The Sun Ringle Mulefut 80 SL rims are very low profile, but they still include two small box sections built into the shoulders of the rim to increase rigidity. Measuring 80mm wide and 74.4mm internally, the 26″ fat bike rims use a pinned joint and a dual row 64 hole drilling around the large cutouts. What really attracted me to these rims is their STR Tubeless Ready profile which uses aggressive bead humps and a tight bead seat to ensure that the tire stays put even at super low pressures. For wheel builders, the spoke hole offset is 19mm with an ERD of 551. The retail price is $170 per rim, but you can probably find them for less.

If you’re not familiar with the 64 hole wheel build, in the case of offset wheels only the 32 spoke holes on one side of the rim are used. On centered builds with the same rim, the spokes are staggered from one side to another for a stronger build.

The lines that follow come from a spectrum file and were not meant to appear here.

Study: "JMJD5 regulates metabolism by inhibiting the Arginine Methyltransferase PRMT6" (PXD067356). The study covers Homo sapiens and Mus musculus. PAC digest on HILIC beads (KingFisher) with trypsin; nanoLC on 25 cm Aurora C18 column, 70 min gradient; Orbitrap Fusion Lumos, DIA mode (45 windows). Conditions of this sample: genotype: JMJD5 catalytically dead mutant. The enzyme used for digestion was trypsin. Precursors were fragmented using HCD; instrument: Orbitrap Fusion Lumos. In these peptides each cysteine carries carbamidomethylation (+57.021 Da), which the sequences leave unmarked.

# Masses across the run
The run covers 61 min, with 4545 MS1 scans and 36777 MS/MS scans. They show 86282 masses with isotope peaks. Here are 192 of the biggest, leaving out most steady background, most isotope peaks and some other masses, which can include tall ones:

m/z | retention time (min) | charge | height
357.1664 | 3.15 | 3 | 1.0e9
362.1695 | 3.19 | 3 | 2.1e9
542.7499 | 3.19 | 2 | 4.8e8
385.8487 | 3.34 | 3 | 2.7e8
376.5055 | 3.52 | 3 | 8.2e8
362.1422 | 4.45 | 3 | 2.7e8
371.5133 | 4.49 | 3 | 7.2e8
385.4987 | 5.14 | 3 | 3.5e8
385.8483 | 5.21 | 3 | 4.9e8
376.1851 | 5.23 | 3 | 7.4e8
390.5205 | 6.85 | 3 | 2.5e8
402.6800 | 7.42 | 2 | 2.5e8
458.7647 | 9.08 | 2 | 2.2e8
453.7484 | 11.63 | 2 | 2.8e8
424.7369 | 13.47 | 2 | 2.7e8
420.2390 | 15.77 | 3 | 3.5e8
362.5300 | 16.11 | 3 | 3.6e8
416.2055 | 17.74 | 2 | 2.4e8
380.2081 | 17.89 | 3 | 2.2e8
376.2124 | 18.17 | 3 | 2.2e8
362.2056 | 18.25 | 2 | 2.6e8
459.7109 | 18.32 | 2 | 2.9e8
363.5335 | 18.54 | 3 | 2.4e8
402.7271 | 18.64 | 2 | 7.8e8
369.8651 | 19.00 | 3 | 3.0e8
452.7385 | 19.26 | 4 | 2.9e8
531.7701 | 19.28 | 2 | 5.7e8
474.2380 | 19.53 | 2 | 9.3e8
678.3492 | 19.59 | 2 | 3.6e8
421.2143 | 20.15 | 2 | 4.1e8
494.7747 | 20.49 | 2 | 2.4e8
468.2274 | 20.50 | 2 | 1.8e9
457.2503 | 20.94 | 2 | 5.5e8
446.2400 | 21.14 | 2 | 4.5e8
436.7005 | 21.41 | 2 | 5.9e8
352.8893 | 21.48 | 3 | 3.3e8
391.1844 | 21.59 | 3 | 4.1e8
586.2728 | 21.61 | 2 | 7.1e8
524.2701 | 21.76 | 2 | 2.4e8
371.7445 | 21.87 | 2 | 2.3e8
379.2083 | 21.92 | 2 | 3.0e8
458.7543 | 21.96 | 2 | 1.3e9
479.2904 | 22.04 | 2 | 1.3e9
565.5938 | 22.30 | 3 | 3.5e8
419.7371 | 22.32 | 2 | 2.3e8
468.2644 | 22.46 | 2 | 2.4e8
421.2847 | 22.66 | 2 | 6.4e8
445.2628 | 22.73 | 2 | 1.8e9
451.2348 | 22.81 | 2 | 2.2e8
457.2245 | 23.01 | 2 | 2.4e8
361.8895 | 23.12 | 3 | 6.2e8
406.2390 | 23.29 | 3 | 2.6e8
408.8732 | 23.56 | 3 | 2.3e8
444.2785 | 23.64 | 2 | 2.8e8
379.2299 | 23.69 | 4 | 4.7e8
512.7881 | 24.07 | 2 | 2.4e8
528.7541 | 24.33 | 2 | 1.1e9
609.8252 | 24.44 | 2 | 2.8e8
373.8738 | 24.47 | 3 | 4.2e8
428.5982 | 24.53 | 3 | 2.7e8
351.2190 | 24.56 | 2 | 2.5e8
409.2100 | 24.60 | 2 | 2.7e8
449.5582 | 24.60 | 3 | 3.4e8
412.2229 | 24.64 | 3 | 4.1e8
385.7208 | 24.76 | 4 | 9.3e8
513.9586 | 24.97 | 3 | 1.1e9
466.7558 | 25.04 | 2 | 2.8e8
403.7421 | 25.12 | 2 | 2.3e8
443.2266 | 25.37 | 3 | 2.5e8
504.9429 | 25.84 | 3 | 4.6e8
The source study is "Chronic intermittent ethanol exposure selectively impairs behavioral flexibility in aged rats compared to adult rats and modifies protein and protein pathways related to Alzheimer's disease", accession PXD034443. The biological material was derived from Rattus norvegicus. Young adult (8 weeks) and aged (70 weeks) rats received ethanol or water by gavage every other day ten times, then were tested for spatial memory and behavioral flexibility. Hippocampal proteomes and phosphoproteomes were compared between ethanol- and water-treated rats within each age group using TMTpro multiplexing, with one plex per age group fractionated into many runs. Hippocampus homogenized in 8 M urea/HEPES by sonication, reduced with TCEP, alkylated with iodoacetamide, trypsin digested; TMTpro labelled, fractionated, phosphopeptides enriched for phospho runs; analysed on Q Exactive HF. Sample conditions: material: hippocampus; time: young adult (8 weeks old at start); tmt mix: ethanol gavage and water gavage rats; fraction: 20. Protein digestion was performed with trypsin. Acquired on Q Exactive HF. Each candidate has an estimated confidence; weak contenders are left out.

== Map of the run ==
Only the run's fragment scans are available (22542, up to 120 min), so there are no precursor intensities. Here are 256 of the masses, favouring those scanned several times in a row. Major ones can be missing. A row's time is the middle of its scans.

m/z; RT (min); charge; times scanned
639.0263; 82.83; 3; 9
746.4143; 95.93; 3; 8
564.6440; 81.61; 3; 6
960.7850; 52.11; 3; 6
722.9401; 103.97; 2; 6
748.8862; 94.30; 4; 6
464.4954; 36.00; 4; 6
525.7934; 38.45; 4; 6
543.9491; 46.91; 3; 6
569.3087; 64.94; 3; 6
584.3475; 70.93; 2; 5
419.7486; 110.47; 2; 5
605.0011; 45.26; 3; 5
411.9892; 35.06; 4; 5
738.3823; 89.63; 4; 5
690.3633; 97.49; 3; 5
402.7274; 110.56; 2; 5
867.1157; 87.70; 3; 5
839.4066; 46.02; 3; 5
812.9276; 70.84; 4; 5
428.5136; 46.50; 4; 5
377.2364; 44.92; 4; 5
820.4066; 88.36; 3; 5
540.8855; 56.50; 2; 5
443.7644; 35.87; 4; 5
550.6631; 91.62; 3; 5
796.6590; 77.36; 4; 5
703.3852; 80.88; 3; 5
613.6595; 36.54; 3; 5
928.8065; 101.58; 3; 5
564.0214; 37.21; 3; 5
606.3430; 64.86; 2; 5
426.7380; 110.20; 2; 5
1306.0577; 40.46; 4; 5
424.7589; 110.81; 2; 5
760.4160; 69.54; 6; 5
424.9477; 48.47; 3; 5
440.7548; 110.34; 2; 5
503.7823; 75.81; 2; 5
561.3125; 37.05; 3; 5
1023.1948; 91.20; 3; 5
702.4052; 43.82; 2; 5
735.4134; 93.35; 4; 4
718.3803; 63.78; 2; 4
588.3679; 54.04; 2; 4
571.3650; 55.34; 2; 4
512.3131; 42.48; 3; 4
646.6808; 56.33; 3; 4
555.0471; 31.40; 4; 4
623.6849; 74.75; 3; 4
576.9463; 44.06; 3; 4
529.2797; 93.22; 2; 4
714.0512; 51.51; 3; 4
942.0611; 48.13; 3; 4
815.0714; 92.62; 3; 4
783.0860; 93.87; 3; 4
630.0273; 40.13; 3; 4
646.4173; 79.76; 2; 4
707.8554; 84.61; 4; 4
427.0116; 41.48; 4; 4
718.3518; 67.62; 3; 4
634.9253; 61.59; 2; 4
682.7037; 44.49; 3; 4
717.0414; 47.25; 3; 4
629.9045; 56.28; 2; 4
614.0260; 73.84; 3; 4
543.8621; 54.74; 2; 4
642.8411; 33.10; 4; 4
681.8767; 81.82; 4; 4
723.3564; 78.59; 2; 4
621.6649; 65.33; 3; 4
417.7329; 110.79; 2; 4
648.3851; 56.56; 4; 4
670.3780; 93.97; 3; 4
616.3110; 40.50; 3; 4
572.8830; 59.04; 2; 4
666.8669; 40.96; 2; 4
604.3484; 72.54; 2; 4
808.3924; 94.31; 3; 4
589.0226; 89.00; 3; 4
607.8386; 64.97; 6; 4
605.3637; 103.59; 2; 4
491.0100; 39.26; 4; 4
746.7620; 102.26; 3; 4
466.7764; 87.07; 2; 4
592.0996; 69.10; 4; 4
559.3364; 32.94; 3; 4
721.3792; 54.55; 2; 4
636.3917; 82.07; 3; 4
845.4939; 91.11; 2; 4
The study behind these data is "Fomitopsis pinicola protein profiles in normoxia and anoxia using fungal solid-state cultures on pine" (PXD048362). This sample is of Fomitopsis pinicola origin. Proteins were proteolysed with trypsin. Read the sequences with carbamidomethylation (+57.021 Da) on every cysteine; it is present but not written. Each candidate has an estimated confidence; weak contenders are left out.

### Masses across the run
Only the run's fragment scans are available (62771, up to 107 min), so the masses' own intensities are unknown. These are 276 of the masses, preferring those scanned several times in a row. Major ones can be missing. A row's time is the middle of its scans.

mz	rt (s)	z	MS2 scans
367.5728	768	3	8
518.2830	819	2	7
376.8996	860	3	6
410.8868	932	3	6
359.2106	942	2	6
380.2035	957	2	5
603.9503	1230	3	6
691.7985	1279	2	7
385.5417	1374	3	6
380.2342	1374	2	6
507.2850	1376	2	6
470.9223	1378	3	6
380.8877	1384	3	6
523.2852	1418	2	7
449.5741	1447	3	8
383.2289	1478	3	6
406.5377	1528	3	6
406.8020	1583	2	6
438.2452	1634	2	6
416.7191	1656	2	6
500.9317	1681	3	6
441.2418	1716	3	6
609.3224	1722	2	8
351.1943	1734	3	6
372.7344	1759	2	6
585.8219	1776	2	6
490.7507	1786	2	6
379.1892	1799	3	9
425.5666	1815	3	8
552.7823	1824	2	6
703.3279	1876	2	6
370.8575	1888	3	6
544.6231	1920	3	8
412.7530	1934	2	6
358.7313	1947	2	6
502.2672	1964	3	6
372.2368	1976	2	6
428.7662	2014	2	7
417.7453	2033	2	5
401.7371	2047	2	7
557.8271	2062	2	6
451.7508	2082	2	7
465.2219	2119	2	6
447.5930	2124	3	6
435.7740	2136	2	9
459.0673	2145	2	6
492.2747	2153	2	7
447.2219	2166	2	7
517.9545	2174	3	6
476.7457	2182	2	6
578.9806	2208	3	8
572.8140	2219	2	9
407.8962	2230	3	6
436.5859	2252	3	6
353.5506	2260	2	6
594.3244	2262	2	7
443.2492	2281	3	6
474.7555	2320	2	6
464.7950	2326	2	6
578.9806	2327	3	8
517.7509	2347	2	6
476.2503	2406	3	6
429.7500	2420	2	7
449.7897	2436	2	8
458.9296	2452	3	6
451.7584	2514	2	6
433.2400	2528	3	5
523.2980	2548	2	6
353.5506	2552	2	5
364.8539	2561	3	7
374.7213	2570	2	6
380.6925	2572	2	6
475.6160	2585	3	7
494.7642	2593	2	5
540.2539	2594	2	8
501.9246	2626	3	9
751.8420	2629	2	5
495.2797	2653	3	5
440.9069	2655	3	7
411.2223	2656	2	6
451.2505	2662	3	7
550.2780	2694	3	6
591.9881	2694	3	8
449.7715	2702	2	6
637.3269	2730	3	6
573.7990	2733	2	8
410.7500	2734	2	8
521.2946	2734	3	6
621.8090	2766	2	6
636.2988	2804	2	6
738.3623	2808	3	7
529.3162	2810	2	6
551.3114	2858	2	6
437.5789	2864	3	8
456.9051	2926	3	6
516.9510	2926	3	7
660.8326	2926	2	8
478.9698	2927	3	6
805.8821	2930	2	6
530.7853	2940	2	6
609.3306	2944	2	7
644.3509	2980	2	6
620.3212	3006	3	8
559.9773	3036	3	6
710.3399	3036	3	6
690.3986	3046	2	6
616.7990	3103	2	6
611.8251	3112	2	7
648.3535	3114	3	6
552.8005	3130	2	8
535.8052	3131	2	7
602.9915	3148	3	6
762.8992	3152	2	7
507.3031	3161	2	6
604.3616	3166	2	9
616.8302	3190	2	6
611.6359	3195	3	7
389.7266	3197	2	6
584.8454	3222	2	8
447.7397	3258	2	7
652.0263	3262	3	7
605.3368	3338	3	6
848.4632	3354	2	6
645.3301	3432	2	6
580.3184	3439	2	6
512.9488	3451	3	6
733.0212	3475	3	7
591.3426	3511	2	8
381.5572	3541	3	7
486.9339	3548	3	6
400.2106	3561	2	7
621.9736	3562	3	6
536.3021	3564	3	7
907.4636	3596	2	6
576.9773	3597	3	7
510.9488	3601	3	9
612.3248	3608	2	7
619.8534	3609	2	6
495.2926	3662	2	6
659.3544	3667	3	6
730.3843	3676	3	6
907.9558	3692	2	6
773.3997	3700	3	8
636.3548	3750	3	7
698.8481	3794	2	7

In order to make such a holey rim tubeless, a reinforced STR tubeless rim strip is first installed, followed by one layer of STR tubeless tape. Pro tip: when installing the rim strip, you can use the valve stem to line up the hole on the rim strip with the hole on the rim. This is important because the strip is extremely tight and if they aren’t aligned when you get the strip on the rim, you’re going to have a bad time. Just remember to remove the valve after the strip is installed, before you install the tubeless tape. Also, I’ve heard a lot of comments about struggling to get the tire installed onto the rim which is true if you try a traditional method. Best practice is to put the wheel inside the tire and work from the outside in.